In their joint acquisition of Currencies Direct, US private equity firm Corsair Capital and the UK's Palamon Capital Partners are investing an equal amount of capital and will hold equal shares, Corsair chairman Mervyn Davies told Private Equity International.
The partnership will hold a substantial majority stake in the UK foreign exchange company and two board seats following the completion of the transaction, valued at more than £200 million ($311 million; €279 million), Davies said. He declined to comment on the amount of equity invested.
The company's existing management will also increase its stake, and its founder Mayank Patel will remain a shareholder and become honorary president, according to a statement. A new chairman will be appointed when the transaction is completed by the end of the year.
Corsair's preference is to do co-investments, and the firm and Palamon, which sourced the transaction, had both been looking for investments in this space, Davies said.
“We bring different things. We have deep financial service expertise and Palamon brings European experience,” he said.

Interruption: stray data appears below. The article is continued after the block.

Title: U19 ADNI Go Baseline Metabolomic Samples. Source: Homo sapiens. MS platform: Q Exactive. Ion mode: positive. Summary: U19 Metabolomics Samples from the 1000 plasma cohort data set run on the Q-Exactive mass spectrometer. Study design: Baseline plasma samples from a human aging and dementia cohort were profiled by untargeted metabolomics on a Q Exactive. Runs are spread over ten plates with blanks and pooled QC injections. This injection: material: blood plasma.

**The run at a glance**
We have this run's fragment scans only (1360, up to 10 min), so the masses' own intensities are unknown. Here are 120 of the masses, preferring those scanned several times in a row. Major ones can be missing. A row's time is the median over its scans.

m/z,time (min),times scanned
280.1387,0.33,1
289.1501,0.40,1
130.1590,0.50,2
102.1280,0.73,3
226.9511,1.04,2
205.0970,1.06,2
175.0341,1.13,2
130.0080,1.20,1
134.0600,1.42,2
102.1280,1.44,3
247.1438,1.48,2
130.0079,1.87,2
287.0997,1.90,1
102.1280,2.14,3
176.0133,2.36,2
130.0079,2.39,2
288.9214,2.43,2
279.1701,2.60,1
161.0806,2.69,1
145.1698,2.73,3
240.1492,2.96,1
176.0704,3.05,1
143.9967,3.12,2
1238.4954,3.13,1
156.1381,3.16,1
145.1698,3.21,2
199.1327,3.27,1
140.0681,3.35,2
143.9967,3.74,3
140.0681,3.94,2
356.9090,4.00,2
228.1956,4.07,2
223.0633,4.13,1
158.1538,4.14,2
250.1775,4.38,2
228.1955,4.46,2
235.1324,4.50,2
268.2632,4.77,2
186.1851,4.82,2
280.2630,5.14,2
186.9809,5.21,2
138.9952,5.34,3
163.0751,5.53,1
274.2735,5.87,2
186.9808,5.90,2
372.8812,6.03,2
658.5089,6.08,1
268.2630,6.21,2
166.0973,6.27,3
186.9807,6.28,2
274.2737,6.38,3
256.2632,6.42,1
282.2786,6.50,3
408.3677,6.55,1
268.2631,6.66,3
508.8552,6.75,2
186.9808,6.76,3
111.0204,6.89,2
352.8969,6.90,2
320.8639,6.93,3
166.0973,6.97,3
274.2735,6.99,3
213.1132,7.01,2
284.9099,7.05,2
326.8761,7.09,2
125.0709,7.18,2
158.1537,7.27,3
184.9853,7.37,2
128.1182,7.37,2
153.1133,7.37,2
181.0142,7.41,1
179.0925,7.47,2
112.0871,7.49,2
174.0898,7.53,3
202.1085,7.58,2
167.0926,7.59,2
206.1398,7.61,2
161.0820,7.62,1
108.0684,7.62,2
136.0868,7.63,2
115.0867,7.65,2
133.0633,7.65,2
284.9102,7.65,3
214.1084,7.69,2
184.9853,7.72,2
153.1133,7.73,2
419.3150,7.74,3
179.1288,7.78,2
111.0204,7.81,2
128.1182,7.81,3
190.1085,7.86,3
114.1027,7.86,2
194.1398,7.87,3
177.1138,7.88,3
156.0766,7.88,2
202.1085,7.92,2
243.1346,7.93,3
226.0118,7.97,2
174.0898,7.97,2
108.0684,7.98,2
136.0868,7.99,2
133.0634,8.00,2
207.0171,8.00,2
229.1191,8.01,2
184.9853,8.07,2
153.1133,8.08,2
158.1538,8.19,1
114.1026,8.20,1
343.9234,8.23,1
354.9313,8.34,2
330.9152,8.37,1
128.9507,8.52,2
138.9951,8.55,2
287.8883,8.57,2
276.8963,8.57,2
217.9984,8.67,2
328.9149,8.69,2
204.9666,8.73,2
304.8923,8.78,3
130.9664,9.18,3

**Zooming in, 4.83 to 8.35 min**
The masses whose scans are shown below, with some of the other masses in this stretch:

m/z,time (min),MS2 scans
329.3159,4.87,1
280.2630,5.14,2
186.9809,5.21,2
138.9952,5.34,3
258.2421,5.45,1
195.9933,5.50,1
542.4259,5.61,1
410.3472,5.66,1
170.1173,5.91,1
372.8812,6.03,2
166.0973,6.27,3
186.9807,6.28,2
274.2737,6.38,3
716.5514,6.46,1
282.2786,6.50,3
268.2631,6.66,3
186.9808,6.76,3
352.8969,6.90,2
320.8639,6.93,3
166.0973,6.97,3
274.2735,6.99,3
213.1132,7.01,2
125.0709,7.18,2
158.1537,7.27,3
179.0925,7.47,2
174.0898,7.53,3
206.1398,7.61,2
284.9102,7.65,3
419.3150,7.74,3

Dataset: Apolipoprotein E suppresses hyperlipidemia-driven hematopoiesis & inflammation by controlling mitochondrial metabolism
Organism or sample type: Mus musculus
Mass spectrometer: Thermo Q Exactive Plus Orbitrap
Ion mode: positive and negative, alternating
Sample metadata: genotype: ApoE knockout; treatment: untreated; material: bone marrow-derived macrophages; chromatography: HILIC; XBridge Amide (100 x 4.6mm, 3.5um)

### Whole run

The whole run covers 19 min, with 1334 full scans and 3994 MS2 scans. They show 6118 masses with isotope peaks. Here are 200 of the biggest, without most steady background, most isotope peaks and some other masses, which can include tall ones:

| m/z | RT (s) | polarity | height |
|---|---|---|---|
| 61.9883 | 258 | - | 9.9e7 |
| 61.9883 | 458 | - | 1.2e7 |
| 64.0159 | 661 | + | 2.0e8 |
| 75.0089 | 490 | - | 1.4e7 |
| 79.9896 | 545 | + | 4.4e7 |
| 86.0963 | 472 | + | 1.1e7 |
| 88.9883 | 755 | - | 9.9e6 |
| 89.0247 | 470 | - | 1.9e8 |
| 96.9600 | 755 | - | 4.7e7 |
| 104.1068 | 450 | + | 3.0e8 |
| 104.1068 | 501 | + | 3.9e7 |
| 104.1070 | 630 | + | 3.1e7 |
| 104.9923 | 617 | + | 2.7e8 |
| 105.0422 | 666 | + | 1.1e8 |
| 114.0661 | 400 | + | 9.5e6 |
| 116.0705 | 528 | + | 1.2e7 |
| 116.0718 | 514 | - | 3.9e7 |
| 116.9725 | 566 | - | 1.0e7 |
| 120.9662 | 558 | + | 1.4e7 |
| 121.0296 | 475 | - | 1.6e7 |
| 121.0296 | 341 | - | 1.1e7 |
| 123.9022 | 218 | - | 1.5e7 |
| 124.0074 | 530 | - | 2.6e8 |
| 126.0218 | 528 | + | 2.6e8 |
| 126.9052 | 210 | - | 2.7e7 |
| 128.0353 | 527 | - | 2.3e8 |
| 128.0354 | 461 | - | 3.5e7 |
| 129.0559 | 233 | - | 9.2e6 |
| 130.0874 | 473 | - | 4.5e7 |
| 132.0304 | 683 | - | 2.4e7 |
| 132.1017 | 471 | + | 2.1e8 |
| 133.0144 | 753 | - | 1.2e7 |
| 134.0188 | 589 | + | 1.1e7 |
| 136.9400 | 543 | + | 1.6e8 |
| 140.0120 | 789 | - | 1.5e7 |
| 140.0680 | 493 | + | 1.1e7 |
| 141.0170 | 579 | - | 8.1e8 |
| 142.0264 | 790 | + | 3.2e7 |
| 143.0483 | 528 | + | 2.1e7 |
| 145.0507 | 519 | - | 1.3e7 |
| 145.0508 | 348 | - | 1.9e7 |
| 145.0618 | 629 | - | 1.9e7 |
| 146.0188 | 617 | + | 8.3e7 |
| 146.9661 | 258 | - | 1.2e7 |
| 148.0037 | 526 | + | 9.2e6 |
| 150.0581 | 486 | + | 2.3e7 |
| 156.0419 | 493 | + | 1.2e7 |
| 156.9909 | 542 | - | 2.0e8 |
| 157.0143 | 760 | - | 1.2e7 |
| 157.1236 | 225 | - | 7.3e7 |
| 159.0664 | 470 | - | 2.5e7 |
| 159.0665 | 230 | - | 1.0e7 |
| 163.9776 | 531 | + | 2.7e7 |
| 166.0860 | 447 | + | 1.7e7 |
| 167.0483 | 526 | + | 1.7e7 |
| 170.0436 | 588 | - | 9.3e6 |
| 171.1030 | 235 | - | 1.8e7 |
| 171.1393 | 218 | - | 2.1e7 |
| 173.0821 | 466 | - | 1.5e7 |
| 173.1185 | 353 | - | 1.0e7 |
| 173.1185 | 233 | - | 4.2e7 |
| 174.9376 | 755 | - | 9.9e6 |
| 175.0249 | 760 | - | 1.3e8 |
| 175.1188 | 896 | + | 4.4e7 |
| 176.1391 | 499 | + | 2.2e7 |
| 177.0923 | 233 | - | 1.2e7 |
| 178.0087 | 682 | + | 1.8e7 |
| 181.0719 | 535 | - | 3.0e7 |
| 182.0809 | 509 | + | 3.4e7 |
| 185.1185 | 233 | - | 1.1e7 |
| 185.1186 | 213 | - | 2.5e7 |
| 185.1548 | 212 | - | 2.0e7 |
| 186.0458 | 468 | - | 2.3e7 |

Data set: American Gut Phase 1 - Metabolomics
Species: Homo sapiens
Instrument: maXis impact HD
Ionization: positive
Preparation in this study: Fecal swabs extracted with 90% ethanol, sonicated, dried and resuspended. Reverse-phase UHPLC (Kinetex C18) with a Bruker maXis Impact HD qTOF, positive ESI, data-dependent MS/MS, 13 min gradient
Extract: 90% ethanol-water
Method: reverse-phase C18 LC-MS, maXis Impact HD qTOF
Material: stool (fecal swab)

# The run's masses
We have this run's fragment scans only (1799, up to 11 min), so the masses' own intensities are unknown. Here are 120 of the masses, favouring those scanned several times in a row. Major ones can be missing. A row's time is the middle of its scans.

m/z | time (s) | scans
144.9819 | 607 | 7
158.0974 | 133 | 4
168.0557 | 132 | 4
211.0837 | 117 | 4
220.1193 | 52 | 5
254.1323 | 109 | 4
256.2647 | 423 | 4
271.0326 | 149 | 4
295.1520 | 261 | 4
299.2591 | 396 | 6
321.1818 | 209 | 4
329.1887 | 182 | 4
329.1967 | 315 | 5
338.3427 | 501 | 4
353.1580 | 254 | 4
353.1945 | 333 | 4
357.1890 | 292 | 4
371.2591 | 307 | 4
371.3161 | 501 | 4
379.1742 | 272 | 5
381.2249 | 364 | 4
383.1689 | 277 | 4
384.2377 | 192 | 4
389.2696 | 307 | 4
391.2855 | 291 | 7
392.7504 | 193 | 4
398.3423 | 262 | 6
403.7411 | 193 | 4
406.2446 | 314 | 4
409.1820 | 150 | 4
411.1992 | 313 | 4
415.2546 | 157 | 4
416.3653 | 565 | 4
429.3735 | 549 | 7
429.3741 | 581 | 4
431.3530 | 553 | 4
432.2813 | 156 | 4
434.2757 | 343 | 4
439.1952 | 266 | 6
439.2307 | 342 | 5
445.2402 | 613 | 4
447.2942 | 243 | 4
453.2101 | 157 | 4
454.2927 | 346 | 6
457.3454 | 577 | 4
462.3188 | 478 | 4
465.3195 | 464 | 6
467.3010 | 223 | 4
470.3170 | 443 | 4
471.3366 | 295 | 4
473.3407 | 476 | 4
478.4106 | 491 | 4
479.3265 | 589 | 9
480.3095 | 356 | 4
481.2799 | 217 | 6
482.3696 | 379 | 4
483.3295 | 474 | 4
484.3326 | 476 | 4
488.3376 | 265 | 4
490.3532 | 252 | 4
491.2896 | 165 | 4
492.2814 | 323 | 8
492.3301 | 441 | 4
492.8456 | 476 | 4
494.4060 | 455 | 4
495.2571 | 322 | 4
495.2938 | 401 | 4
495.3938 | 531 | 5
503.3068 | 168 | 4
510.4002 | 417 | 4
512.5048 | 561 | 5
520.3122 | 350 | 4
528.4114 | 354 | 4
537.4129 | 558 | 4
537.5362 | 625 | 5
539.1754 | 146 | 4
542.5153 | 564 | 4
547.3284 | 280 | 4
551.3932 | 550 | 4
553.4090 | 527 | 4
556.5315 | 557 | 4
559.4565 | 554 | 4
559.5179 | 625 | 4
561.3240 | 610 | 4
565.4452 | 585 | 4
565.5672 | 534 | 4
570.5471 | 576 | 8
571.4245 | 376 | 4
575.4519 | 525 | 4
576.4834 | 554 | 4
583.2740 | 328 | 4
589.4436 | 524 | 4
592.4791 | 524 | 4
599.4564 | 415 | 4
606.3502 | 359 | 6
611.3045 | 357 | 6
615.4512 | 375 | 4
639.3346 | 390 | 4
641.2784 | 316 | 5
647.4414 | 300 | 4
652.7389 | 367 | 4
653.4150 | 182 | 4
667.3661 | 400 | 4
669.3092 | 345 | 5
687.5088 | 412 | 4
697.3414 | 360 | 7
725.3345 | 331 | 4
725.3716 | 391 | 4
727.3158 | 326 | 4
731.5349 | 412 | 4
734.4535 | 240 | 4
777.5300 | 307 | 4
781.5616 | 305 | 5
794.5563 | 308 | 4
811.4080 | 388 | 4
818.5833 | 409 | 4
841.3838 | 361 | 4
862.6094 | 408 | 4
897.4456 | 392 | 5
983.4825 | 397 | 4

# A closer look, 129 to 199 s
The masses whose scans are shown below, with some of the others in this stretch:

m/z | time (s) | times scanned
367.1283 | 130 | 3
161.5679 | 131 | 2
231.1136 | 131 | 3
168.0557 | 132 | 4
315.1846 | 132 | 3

Corsair's portion of the investment will come from its Corsair IV Financial Services Capital Partners Fund, a 2010-vintage, $863 million vehicle.
Palamon will invest through its Palamon Auxiliary Partnership 2013 fund, a two-year, €210 million co-investment vehicle. The firm invests growth capital of between €15 million to €80 million in European lower mid-market companies, according to its website.
Currencies Direct services both retail and corporate clients and the private equity partnership plans to grow the business by expanding it internationally, focusing on payment processing and building its customer base.
The company currently operates in the UK, Europe, Australia, South Africa and the US and has more than 150,000 retail clients, the statement said.
“What attracted us to the business is that it is a specialist company and both firms see it as a growth sector,” Davies said. “It's a big business in a big market.”
The market for retail and small and medium foreign exchange in the UK is worth more than £3 billion, the statement said.
“Yet again you see a very interesting business that is disintermediating the banks. Firms are able to disrupt a sector with strong customer service and strong IT,” said Davies, who was chairman of Standard Chartered Bank from 2006 to 2009, having served as CEO from 2001 to 2006, and UK Minister for Trade, Investment and Small Business and Infrastructure from 2009 to 2010.
In July, Corsair partnered with Blackstone to acquire the US's First Eagle Investment Management in a transaction that valued the company at $4 billion, PEI reported previously.
In June, Palamon began marketing its Palamon Auxiliary fund to purchase stakes made by its previous funds, according to PEI's Research and Analytics division.